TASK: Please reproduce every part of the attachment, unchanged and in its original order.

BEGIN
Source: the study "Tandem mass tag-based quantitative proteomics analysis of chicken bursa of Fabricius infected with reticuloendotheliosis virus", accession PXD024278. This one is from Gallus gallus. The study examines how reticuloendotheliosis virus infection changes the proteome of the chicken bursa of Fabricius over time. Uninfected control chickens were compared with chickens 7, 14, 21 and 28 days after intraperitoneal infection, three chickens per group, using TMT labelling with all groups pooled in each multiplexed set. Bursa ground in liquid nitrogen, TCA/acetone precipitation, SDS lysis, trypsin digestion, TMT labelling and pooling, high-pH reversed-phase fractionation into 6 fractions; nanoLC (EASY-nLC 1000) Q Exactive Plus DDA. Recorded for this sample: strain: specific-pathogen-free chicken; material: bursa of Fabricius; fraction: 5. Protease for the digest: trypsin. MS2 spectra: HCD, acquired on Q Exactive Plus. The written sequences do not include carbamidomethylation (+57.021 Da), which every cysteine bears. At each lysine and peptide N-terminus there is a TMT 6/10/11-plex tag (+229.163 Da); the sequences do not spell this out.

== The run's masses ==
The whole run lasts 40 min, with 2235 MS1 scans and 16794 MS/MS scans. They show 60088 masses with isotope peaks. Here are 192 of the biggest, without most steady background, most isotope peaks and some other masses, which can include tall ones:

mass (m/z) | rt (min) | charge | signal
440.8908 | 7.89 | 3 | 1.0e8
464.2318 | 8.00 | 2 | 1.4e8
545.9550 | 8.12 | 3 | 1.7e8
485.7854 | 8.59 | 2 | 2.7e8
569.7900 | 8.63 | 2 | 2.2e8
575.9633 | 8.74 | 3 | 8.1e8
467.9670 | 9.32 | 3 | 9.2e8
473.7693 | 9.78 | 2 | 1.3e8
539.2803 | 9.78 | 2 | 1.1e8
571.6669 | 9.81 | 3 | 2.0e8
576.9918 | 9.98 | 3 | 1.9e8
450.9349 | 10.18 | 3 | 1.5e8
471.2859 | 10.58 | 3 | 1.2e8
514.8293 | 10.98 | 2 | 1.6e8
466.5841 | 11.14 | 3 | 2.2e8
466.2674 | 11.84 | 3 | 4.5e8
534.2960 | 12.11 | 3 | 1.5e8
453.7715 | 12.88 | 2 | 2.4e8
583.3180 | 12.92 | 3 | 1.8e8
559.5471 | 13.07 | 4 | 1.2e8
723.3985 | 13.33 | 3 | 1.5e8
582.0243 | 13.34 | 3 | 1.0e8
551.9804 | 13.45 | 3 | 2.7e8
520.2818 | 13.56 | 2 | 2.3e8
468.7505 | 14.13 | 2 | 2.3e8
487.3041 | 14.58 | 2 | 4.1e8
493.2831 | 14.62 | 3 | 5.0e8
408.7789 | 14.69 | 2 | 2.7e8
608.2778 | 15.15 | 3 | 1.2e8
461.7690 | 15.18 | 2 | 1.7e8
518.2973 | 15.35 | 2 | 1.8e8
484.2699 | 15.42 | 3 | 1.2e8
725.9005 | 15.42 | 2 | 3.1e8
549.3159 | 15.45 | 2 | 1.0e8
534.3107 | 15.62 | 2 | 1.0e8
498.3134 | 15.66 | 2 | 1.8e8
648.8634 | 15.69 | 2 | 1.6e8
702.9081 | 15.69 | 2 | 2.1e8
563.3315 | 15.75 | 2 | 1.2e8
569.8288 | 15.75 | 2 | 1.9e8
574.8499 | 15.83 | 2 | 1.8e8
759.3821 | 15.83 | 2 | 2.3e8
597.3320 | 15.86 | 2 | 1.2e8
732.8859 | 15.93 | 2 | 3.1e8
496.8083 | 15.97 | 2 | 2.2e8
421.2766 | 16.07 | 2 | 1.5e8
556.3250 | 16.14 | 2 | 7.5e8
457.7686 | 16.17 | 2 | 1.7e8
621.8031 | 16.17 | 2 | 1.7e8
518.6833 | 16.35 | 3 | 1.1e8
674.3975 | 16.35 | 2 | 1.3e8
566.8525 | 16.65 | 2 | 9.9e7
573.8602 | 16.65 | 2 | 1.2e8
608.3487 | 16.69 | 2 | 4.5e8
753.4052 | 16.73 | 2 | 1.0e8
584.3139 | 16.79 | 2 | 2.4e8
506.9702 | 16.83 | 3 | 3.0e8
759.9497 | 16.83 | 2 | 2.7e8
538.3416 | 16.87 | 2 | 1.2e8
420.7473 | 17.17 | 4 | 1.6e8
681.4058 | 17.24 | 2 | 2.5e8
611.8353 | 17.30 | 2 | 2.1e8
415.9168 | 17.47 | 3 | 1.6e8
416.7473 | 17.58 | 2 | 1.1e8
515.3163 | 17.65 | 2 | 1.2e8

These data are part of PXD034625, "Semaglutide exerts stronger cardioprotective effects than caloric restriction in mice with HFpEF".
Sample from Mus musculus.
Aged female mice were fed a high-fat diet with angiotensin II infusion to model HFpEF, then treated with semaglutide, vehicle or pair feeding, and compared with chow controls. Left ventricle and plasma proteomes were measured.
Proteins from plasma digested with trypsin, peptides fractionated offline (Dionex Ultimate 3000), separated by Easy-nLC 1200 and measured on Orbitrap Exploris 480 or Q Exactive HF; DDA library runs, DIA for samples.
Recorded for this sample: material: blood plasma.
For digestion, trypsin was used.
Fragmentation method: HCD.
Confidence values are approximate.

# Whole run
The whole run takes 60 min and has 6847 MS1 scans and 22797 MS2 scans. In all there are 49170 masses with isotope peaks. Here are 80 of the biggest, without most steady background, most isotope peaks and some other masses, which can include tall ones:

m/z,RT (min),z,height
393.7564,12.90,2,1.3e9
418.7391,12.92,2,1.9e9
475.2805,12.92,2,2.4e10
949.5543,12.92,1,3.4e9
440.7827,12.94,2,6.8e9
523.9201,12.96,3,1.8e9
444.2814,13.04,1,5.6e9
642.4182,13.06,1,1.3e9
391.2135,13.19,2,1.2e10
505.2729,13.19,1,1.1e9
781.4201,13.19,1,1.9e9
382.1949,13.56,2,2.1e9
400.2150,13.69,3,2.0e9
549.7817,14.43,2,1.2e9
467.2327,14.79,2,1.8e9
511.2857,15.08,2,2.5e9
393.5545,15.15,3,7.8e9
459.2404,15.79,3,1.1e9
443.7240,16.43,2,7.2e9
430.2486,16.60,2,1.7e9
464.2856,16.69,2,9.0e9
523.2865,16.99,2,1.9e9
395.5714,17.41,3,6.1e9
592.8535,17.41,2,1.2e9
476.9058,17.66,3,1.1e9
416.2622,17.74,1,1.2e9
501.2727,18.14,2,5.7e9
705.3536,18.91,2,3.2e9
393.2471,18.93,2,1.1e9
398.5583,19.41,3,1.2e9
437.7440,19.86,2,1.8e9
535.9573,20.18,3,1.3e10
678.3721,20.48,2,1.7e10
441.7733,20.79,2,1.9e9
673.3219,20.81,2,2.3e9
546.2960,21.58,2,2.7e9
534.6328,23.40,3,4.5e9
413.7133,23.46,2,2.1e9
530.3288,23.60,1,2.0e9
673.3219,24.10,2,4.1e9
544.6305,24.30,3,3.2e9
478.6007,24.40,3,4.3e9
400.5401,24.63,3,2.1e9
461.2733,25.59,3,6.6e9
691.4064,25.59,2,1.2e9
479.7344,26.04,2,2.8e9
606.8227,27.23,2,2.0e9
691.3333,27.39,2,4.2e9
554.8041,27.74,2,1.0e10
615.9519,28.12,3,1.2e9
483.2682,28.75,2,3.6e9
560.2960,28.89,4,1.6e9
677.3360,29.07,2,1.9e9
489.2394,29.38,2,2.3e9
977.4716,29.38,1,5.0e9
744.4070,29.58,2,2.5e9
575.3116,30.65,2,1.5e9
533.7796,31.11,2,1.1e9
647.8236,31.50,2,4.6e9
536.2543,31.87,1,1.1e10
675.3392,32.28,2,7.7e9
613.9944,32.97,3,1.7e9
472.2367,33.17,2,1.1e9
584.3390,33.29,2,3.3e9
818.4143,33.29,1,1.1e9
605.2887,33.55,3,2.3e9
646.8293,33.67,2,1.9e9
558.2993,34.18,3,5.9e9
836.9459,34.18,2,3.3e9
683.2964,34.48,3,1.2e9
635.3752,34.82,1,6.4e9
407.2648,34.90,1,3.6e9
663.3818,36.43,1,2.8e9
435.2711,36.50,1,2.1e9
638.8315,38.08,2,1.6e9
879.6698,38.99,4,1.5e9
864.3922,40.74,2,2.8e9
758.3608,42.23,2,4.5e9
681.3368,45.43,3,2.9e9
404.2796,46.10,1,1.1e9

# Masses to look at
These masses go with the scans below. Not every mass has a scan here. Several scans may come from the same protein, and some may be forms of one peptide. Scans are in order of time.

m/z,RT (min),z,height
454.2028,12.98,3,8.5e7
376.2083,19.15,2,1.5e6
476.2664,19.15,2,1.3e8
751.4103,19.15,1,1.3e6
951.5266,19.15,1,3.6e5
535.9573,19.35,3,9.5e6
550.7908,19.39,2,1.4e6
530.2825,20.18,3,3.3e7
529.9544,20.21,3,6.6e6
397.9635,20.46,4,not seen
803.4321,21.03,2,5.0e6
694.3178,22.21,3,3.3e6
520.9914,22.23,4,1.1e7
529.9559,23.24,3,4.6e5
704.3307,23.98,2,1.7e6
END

Source: the study "Tandem mass tag-based quantitative proteomics analysis of chicken bursa of Fabricius infected with reticuloendotheliosis virus", accession PXD024278. This one is from Gallus gallus. The study examines how reticuloendotheliosis virus infection changes the proteome of the chicken bursa of Fabricius over time. Uninfected control chickens were compared with chickens 7, 14, 21 and 28 days after intraperitoneal infection, three chickens per group, using TMT labelling with all groups pooled in each multiplexed set. Bursa ground in liquid nitrogen, TCA/acetone precipitation, SDS lysis, trypsin digestion, TMT labelling and pooling, high-pH reversed-phase fractionation into 6 fractions; nanoLC (EASY-nLC 1000) Q Exactive Plus DDA. Recorded for this sample: strain: specific-pathogen-free chicken; material: bursa of Fabricius; fraction: 5. Protease for the digest: trypsin. MS2 spectra: HCD, acquired on Q Exactive Plus. The written sequences do not include carbamidomethylation (+57.021 Da), which every cysteine bears. At each lysine and peptide N-terminus there is a TMT 6/10/11-plex tag (+229.163 Da); the sequences do not spell this out.

== The run's masses ==
The whole run lasts 40 min, with 2235 MS1 scans and 16794 MS/MS scans. They show 60088 masses with isotope peaks. Here are 192 of the biggest, without most steady background, most isotope peaks and some other masses, which can include tall ones:

mass (m/z) | rt (min) | charge | signal
440.8908 | 7.89 | 3 | 1.0e8
464.2318 | 8.00 | 2 | 1.4e8
545.9550 | 8.12 | 3 | 1.7e8
485.7854 | 8.59 | 2 | 2.7e8
569.7900 | 8.63 | 2 | 2.2e8
575.9633 | 8.74 | 3 | 8.1e8
467.9670 | 9.32 | 3 | 9.2e8
473.7693 | 9.78 | 2 | 1.3e8
539.2803 | 9.78 | 2 | 1.1e8
571.6669 | 9.81 | 3 | 2.0e8
576.9918 | 9.98 | 3 | 1.9e8
450.9349 | 10.18 | 3 | 1.5e8
471.2859 | 10.58 | 3 | 1.2e8
514.8293 | 10.98 | 2 | 1.6e8
466.5841 | 11.14 | 3 | 2.2e8
466.2674 | 11.84 | 3 | 4.5e8
534.2960 | 12.11 | 3 | 1.5e8
453.7715 | 12.88 | 2 | 2.4e8
583.3180 | 12.92 | 3 | 1.8e8
559.5471 | 13.07 | 4 | 1.2e8
723.3985 | 13.33 | 3 | 1.5e8
582.0243 | 13.34 | 3 | 1.0e8
551.9804 | 13.45 | 3 | 2.7e8
520.2818 | 13.56 | 2 | 2.3e8
468.7505 | 14.13 | 2 | 2.3e8
487.3041 | 14.58 | 2 | 4.1e8
493.2831 | 14.62 | 3 | 5.0e8
408.7789 | 14.69 | 2 | 2.7e8
608.2778 | 15.15 | 3 | 1.2e8
461.7690 | 15.18 | 2 | 1.7e8
518.2973 | 15.35 | 2 | 1.8e8
484.2699 | 15.42 | 3 | 1.2e8
725.9005 | 15.42 | 2 | 3.1e8
549.3159 | 15.45 | 2 | 1.0e8
534.3107 | 15.62 | 2 | 1.0e8
498.3134 | 15.66 | 2 | 1.8e8
648.8634 | 15.69 | 2 | 1.6e8
702.9081 | 15.69 | 2 | 2.1e8
563.3315 | 15.75 | 2 | 1.2e8
569.8288 | 15.75 | 2 | 1.9e8
574.8499 | 15.83 | 2 | 1.8e8
759.3821 | 15.83 | 2 | 2.3e8
597.3320 | 15.86 | 2 | 1.2e8
732.8859 | 15.93 | 2 | 3.1e8
496.8083 | 15.97 | 2 | 2.2e8
421.2766 | 16.07 | 2 | 1.5e8
556.3250 | 16.14 | 2 | 7.5e8
457.7686 | 16.17 | 2 | 1.7e8
621.8031 | 16.17 | 2 | 1.7e8
518.6833 | 16.35 | 3 | 1.1e8
674.3975 | 16.35 | 2 | 1.3e8
566.8525 | 16.65 | 2 | 9.9e7
573.8602 | 16.65 | 2 | 1.2e8
608.3487 | 16.69 | 2 | 4.5e8
753.4052 | 16.73 | 2 | 1.0e8
584.3139 | 16.79 | 2 | 2.4e8
506.9702 | 16.83 | 3 | 3.0e8
759.9497 | 16.83 | 2 | 2.7e8
538.3416 | 16.87 | 2 | 1.2e8
420.7473 | 17.17 | 4 | 1.6e8
681.4058 | 17.24 | 2 | 2.5e8
611.8353 | 17.30 | 2 | 2.1e8
415.9168 | 17.47 | 3 | 1.6e8
416.7473 | 17.58 | 2 | 1.1e8
515.3163 | 17.65 | 2 | 1.2e8

These data are part of PXD034625, "Semaglutide exerts stronger cardioprotective effects than caloric restriction in mice with HFpEF".
Sample from Mus musculus.
Aged female mice were fed a high-fat diet with angiotensin II infusion to model HFpEF, then treated with semaglutide, vehicle or pair feeding, and compared with chow controls. Left ventricle and plasma proteomes were measured.
Proteins from plasma digested with trypsin, peptides fractionated offline (Dionex Ultimate 3000), separated by Easy-nLC 1200 and measured on Orbitrap Exploris 480 or Q Exactive HF; DDA library runs, DIA for samples.
Recorded for this sample: material: blood plasma.
For digestion, trypsin was used.
Fragmentation method: HCD.
Confidence values are approximate.

# Whole run
The whole run takes 60 min and has 6847 MS1 scans and 22797 MS2 scans. In all there are 49170 masses with isotope peaks. Here are 80 of the biggest, without most steady background, most isotope peaks and some other masses, which can include tall ones:

m/z,RT (min),z,height
393.7564,12.90,2,1.3e9
418.7391,12.92,2,1.9e9
475.2805,12.92,2,2.4e10
949.5543,12.92,1,3.4e9
440.7827,12.94,2,6.8e9
523.9201,12.96,3,1.8e9
444.2814,13.04,1,5.6e9
642.4182,13.06,1,1.3e9
391.2135,13.19,2,1.2e10
505.2729,13.19,1,1.1e9
781.4201,13.19,1,1.9e9
382.1949,13.56,2,2.1e9
400.2150,13.69,3,2.0e9
549.7817,14.43,2,1.2e9
467.2327,14.79,2,1.8e9
511.2857,15.08,2,2.5e9
393.5545,15.15,3,7.8e9
459.2404,15.79,3,1.1e9
443.7240,16.43,2,7.2e9
430.2486,16.60,2,1.7e9
464.2856,16.69,2,9.0e9
523.2865,16.99,2,1.9e9
395.5714,17.41,3,6.1e9
592.8535,17.41,2,1.2e9
476.9058,17.66,3,1.1e9
416.2622,17.74,1,1.2e9
501.2727,18.14,2,5.7e9
705.3536,18.91,2,3.2e9
393.2471,18.93,2,1.1e9
398.5583,19.41,3,1.2e9
437.7440,19.86,2,1.8e9
535.9573,20.18,3,1.3e10
678.3721,20.48,2,1.7e10
441.7733,20.79,2,1.9e9
673.3219,20.81,2,2.3e9
546.2960,21.58,2,2.7e9
534.6328,23.40,3,4.5e9
413.7133,23.46,2,2.1e9
530.3288,23.60,1,2.0e9
673.3219,24.10,2,4.1e9
544.6305,24.30,3,3.2e9
478.6007,24.40,3,4.3e9
400.5401,24.63,3,2.1e9
461.2733,25.59,3,6.6e9
691.4064,25.59,2,1.2e9
479.7344,26.04,2,2.8e9
606.8227,27.23,2,2.0e9
691.3333,27.39,2,4.2e9
554.8041,27.74,2,1.0e10
615.9519,28.12,3,1.2e9
483.2682,28.75,2,3.6e9
560.2960,28.89,4,1.6e9
677.3360,29.07,2,1.9e9
489.2394,29.38,2,2.3e9
977.4716,29.38,1,5.0e9
744.4070,29.58,2,2.5e9
575.3116,30.65,2,1.5e9
533.7796,31.11,2,1.1e9
647.8236,31.50,2,4.6e9
536.2543,31.87,1,1.1e10
675.3392,32.28,2,7.7e9
613.9944,32.97,3,1.7e9
472.2367,33.17,2,1.1e9
584.3390,33.29,2,3.3e9
818.4143,33.29,1,1.1e9
605.2887,33.55,3,2.3e9
646.8293,33.67,2,1.9e9
558.2993,34.18,3,5.9e9
836.9459,34.18,2,3.3e9
683.2964,34.48,3,1.2e9
635.3752,34.82,1,6.4e9
407.2648,34.90,1,3.6e9
663.3818,36.43,1,2.8e9
435.2711,36.50,1,2.1e9
638.8315,38.08,2,1.6e9
879.6698,38.99,4,1.5e9
864.3922,40.74,2,2.8e9
758.3608,42.23,2,4.5e9
681.3368,45.43,3,2.9e9
404.2796,46.10,1,1.1e9

# Masses to look at
These masses go with the scans below. Not every mass has a scan here. Several scans may come from the same protein, and some may be forms of one peptide. Scans are in order of time.

m/z,RT (min),z,height
454.2028,12.98,3,8.5e7
376.2083,19.15,2,1.5e6
476.2664,19.15,2,1.3e8
751.4103,19.15,1,1.3e6
951.5266,19.15,1,3.6e5
535.9573,19.35,3,9.5e6
550.7908,19.39,2,1.4e6
530.2825,20.18,3,3.3e7
529.9544,20.21,3,6.6e6
397.9635,20.46,4,not seen
803.4321,21.03,2,5.0e6
694.3178,22.21,3,3.3e6
520.9914,22.23,4,1.1e7
529.9559,23.24,3,4.6e5
704.3307,23.98,2,1.7e6